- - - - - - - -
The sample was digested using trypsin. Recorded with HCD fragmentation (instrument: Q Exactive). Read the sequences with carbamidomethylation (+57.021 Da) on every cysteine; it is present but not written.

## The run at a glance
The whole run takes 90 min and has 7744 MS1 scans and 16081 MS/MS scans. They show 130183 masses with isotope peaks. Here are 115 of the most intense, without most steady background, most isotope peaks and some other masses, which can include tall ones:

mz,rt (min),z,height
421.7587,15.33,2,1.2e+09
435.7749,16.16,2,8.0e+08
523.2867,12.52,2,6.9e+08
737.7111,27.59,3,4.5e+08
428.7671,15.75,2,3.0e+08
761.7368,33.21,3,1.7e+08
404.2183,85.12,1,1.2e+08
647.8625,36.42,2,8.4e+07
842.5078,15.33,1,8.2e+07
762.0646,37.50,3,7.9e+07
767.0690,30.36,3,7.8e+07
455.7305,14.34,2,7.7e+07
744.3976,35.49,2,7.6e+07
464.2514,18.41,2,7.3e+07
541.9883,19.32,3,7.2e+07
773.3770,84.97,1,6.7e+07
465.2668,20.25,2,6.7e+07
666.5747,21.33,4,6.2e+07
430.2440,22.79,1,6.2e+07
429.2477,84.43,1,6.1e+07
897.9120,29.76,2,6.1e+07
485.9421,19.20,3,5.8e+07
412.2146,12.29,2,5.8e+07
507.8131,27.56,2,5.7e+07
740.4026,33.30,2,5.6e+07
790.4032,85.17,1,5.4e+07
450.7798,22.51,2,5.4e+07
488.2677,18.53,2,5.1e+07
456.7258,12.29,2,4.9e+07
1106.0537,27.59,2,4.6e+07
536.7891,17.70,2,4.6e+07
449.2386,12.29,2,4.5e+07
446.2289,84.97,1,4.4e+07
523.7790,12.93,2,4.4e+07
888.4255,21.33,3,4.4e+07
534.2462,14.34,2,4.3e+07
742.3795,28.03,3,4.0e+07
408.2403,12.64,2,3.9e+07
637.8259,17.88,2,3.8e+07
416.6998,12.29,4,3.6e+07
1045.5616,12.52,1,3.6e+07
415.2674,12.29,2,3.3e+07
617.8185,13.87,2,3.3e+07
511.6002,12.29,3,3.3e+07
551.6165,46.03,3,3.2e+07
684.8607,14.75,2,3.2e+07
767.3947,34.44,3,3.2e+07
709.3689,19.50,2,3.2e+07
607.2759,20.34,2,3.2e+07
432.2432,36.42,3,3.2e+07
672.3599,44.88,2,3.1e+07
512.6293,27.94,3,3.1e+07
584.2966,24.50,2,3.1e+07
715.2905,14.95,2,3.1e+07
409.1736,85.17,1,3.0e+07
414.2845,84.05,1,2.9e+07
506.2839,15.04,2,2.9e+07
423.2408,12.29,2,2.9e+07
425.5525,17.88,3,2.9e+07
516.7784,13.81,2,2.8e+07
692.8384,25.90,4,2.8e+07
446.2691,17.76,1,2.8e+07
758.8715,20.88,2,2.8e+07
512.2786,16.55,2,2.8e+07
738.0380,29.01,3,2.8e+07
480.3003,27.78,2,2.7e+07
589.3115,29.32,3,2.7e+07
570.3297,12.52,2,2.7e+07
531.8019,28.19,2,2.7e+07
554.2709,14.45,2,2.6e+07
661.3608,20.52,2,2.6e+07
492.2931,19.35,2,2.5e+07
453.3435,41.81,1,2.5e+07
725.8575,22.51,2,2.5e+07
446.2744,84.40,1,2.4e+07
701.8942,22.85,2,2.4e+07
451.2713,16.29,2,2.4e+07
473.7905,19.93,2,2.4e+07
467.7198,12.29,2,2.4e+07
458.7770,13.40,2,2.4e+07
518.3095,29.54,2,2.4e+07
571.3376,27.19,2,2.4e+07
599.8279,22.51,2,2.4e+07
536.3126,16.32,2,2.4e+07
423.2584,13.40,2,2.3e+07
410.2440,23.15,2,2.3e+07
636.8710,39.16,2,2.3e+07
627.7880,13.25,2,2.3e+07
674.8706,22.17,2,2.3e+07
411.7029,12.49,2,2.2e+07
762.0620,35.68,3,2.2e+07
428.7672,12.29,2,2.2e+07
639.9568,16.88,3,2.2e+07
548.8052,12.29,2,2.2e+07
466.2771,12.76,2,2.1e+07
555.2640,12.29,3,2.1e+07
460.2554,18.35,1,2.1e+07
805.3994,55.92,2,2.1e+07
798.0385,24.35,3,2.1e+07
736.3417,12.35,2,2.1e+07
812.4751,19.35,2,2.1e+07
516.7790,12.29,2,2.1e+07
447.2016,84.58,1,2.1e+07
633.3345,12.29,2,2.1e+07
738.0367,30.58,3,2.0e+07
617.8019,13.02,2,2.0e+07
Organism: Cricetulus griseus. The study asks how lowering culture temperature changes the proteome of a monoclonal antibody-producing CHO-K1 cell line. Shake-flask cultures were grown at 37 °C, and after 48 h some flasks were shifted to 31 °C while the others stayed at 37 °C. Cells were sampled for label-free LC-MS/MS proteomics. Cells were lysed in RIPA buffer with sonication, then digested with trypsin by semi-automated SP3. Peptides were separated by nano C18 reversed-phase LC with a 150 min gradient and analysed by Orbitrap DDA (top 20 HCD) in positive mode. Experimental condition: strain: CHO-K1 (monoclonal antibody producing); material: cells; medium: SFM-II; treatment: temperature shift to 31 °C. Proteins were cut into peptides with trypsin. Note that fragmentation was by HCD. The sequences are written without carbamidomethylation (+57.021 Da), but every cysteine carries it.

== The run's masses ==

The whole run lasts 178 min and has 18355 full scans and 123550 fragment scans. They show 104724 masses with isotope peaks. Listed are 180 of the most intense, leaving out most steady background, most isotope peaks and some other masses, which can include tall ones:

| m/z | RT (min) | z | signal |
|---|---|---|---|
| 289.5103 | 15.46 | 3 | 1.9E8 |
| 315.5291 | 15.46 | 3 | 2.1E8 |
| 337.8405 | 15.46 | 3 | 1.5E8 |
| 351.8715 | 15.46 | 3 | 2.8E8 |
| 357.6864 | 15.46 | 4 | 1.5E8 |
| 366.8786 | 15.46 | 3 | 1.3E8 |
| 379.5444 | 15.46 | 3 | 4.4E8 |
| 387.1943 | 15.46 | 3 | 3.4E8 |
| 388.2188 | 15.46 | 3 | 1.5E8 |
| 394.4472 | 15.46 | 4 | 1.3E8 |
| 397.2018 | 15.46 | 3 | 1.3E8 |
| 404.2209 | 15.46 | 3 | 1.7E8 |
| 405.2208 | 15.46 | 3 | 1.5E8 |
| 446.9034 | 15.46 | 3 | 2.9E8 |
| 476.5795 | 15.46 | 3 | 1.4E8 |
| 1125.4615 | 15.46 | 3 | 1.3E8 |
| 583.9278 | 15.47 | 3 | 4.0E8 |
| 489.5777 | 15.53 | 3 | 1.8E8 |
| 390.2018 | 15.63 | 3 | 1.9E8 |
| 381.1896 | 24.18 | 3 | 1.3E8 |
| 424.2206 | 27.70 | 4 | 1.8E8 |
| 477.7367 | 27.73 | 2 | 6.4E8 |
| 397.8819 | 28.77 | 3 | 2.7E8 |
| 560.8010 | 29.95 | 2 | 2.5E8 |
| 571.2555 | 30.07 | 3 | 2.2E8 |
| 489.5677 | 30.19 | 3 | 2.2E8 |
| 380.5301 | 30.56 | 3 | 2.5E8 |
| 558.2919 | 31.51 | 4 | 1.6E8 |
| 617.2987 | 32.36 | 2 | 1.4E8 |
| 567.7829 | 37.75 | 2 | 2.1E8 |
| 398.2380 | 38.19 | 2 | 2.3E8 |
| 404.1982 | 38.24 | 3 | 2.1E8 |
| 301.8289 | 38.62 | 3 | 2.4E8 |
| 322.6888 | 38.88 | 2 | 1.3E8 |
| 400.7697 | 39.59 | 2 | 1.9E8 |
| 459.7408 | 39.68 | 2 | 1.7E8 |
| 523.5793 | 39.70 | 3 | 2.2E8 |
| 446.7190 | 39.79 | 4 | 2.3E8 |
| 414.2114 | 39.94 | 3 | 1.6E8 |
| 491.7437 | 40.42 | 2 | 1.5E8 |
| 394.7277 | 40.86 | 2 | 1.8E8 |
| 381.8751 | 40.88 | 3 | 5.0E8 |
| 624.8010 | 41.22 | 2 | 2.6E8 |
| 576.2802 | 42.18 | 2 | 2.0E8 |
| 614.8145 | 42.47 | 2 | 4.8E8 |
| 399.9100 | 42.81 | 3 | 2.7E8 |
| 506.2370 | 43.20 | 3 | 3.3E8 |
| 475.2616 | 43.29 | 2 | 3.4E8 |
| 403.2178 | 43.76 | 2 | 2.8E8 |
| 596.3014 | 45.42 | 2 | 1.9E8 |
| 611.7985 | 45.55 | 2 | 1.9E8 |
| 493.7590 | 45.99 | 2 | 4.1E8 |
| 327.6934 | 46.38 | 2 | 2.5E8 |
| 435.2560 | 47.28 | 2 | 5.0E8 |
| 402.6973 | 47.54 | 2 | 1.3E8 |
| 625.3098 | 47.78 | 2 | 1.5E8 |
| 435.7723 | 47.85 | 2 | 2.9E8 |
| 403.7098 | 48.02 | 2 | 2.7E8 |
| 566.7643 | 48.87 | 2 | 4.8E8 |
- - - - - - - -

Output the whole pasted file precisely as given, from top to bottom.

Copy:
The sample was digested using trypsin. Recorded with HCD fragmentation (instrument: Q Exactive). Read the sequences with carbamidomethylation (+57.021 Da) on every cysteine; it is present but not written.

## The run at a glance
The whole run takes 90 min and has 7744 MS1 scans and 16081 MS/MS scans. They show 130183 masses with isotope peaks. Here are 115 of the most intense, without most steady background, most isotope peaks and some other masses, which can include tall ones:

mz,rt (min),z,height
421.7587,15.33,2,1.2e+09
435.7749,16.16,2,8.0e+08
523.2867,12.52,2,6.9e+08
737.7111,27.59,3,4.5e+08
428.7671,15.75,2,3.0e+08
761.7368,33.21,3,1.7e+08
404.2183,85.12,1,1.2e+08
647.8625,36.42,2,8.4e+07
842.5078,15.33,1,8.2e+07
762.0646,37.50,3,7.9e+07
767.0690,30.36,3,7.8e+07
455.7305,14.34,2,7.7e+07
744.3976,35.49,2,7.6e+07
464.2514,18.41,2,7.3e+07
541.9883,19.32,3,7.2e+07
773.3770,84.97,1,6.7e+07
465.2668,20.25,2,6.7e+07
666.5747,21.33,4,6.2e+07
430.2440,22.79,1,6.2e+07
429.2477,84.43,1,6.1e+07
897.9120,29.76,2,6.1e+07
485.9421,19.20,3,5.8e+07
412.2146,12.29,2,5.8e+07
507.8131,27.56,2,5.7e+07
740.4026,33.30,2,5.6e+07
790.4032,85.17,1,5.4e+07
450.7798,22.51,2,5.4e+07
488.2677,18.53,2,5.1e+07
456.7258,12.29,2,4.9e+07
1106.0537,27.59,2,4.6e+07
536.7891,17.70,2,4.6e+07
449.2386,12.29,2,4.5e+07
446.2289,84.97,1,4.4e+07
523.7790,12.93,2,4.4e+07
888.4255,21.33,3,4.4e+07
534.2462,14.34,2,4.3e+07
742.3795,28.03,3,4.0e+07
408.2403,12.64,2,3.9e+07
637.8259,17.88,2,3.8e+07
416.6998,12.29,4,3.6e+07
1045.5616,12.52,1,3.6e+07
415.2674,12.29,2,3.3e+07
617.8185,13.87,2,3.3e+07
511.6002,12.29,3,3.3e+07
551.6165,46.03,3,3.2e+07
684.8607,14.75,2,3.2e+07
767.3947,34.44,3,3.2e+07
709.3689,19.50,2,3.2e+07
607.2759,20.34,2,3.2e+07
432.2432,36.42,3,3.2e+07
672.3599,44.88,2,3.1e+07
512.6293,27.94,3,3.1e+07
584.2966,24.50,2,3.1e+07
715.2905,14.95,2,3.1e+07
409.1736,85.17,1,3.0e+07
414.2845,84.05,1,2.9e+07
506.2839,15.04,2,2.9e+07
423.2408,12.29,2,2.9e+07
425.5525,17.88,3,2.9e+07
516.7784,13.81,2,2.8e+07
692.8384,25.90,4,2.8e+07
446.2691,17.76,1,2.8e+07
758.8715,20.88,2,2.8e+07
512.2786,16.55,2,2.8e+07
738.0380,29.01,3,2.8e+07
480.3003,27.78,2,2.7e+07
589.3115,29.32,3,2.7e+07
570.3297,12.52,2,2.7e+07
531.8019,28.19,2,2.7e+07
554.2709,14.45,2,2.6e+07
661.3608,20.52,2,2.6e+07
492.2931,19.35,2,2.5e+07
453.3435,41.81,1,2.5e+07
725.8575,22.51,2,2.5e+07
446.2744,84.40,1,2.4e+07
701.8942,22.85,2,2.4e+07
451.2713,16.29,2,2.4e+07
473.7905,19.93,2,2.4e+07
467.7198,12.29,2,2.4e+07
458.7770,13.40,2,2.4e+07
518.3095,29.54,2,2.4e+07
571.3376,27.19,2,2.4e+07
599.8279,22.51,2,2.4e+07
536.3126,16.32,2,2.4e+07
423.2584,13.40,2,2.3e+07
410.2440,23.15,2,2.3e+07
636.8710,39.16,2,2.3e+07
627.7880,13.25,2,2.3e+07
674.8706,22.17,2,2.3e+07
411.7029,12.49,2,2.2e+07
762.0620,35.68,3,2.2e+07
428.7672,12.29,2,2.2e+07
639.9568,16.88,3,2.2e+07
548.8052,12.29,2,2.2e+07
466.2771,12.76,2,2.1e+07
555.2640,12.29,3,2.1e+07
460.2554,18.35,1,2.1e+07
805.3994,55.92,2,2.1e+07
798.0385,24.35,3,2.1e+07
736.3417,12.35,2,2.1e+07
812.4751,19.35,2,2.1e+07
516.7790,12.29,2,2.1e+07
447.2016,84.58,1,2.1e+07
633.3345,12.29,2,2.1e+07
738.0367,30.58,3,2.0e+07
617.8019,13.02,2,2.0e+07
Organism: Cricetulus griseus. The study asks how lowering culture temperature changes the proteome of a monoclonal antibody-producing CHO-K1 cell line. Shake-flask cultures were grown at 37 °C, and after 48 h some flasks were shifted to 31 °C while the others stayed at 37 °C. Cells were sampled for label-free LC-MS/MS proteomics. Cells were lysed in RIPA buffer with sonication, then digested with trypsin by semi-automated SP3. Peptides were separated by nano C18 reversed-phase LC with a 150 min gradient and analysed by Orbitrap DDA (top 20 HCD) in positive mode. Experimental condition: strain: CHO-K1 (monoclonal antibody producing); material: cells; medium: SFM-II; treatment: temperature shift to 31 °C. Proteins were cut into peptides with trypsin. Note that fragmentation was by HCD. The sequences are written without carbamidomethylation (+57.021 Da), but every cysteine carries it.

== The run's masses ==

The whole run lasts 178 min and has 18355 full scans and 123550 fragment scans. They show 104724 masses with isotope peaks. Listed are 180 of the most intense, leaving out most steady background, most isotope peaks and some other masses, which can include tall ones:

| m/z | RT (min) | z | signal |
|---|---|---|---|
| 289.5103 | 15.46 | 3 | 1.9E8 |
| 315.5291 | 15.46 | 3 | 2.1E8 |
| 337.8405 | 15.46 | 3 | 1.5E8 |
| 351.8715 | 15.46 | 3 | 2.8E8 |
| 357.6864 | 15.46 | 4 | 1.5E8 |
| 366.8786 | 15.46 | 3 | 1.3E8 |
| 379.5444 | 15.46 | 3 | 4.4E8 |
| 387.1943 | 15.46 | 3 | 3.4E8 |
| 388.2188 | 15.46 | 3 | 1.5E8 |
| 394.4472 | 15.46 | 4 | 1.3E8 |
| 397.2018 | 15.46 | 3 | 1.3E8 |
| 404.2209 | 15.46 | 3 | 1.7E8 |
| 405.2208 | 15.46 | 3 | 1.5E8 |
| 446.9034 | 15.46 | 3 | 2.9E8 |
| 476.5795 | 15.46 | 3 | 1.4E8 |
| 1125.4615 | 15.46 | 3 | 1.3E8 |
| 583.9278 | 15.47 | 3 | 4.0E8 |
| 489.5777 | 15.53 | 3 | 1.8E8 |
| 390.2018 | 15.63 | 3 | 1.9E8 |
| 381.1896 | 24.18 | 3 | 1.3E8 |
| 424.2206 | 27.70 | 4 | 1.8E8 |
| 477.7367 | 27.73 | 2 | 6.4E8 |
| 397.8819 | 28.77 | 3 | 2.7E8 |
| 560.8010 | 29.95 | 2 | 2.5E8 |
| 571.2555 | 30.07 | 3 | 2.2E8 |
| 489.5677 | 30.19 | 3 | 2.2E8 |
| 380.5301 | 30.56 | 3 | 2.5E8 |
| 558.2919 | 31.51 | 4 | 1.6E8 |
| 617.2987 | 32.36 | 2 | 1.4E8 |
| 567.7829 | 37.75 | 2 | 2.1E8 |
| 398.2380 | 38.19 | 2 | 2.3E8 |
| 404.1982 | 38.24 | 3 | 2.1E8 |
| 301.8289 | 38.62 | 3 | 2.4E8 |
| 322.6888 | 38.88 | 2 | 1.3E8 |
| 400.7697 | 39.59 | 2 | 1.9E8 |
| 459.7408 | 39.68 | 2 | 1.7E8 |
| 523.5793 | 39.70 | 3 | 2.2E8 |
| 446.7190 | 39.79 | 4 | 2.3E8 |
| 414.2114 | 39.94 | 3 | 1.6E8 |
| 491.7437 | 40.42 | 2 | 1.5E8 |
| 394.7277 | 40.86 | 2 | 1.8E8 |
| 381.8751 | 40.88 | 3 | 5.0E8 |
| 624.8010 | 41.22 | 2 | 2.6E8 |
| 576.2802 | 42.18 | 2 | 2.0E8 |
| 614.8145 | 42.47 | 2 | 4.8E8 |
| 399.9100 | 42.81 | 3 | 2.7E8 |
| 506.2370 | 43.20 | 3 | 3.3E8 |
| 475.2616 | 43.29 | 2 | 3.4E8 |
| 403.2178 | 43.76 | 2 | 2.8E8 |
| 596.3014 | 45.42 | 2 | 1.9E8 |
| 611.7985 | 45.55 | 2 | 1.9E8 |
| 493.7590 | 45.99 | 2 | 4.1E8 |
| 327.6934 | 46.38 | 2 | 2.5E8 |
| 435.2560 | 47.28 | 2 | 5.0E8 |
| 402.6973 | 47.54 | 2 | 1.3E8 |
| 625.3098 | 47.78 | 2 | 1.5E8 |
| 435.7723 | 47.85 | 2 | 2.9E8 |
| 403.7098 | 48.02 | 2 | 2.7E8 |
| 566.7643 | 48.87 | 2 | 4.8E8 |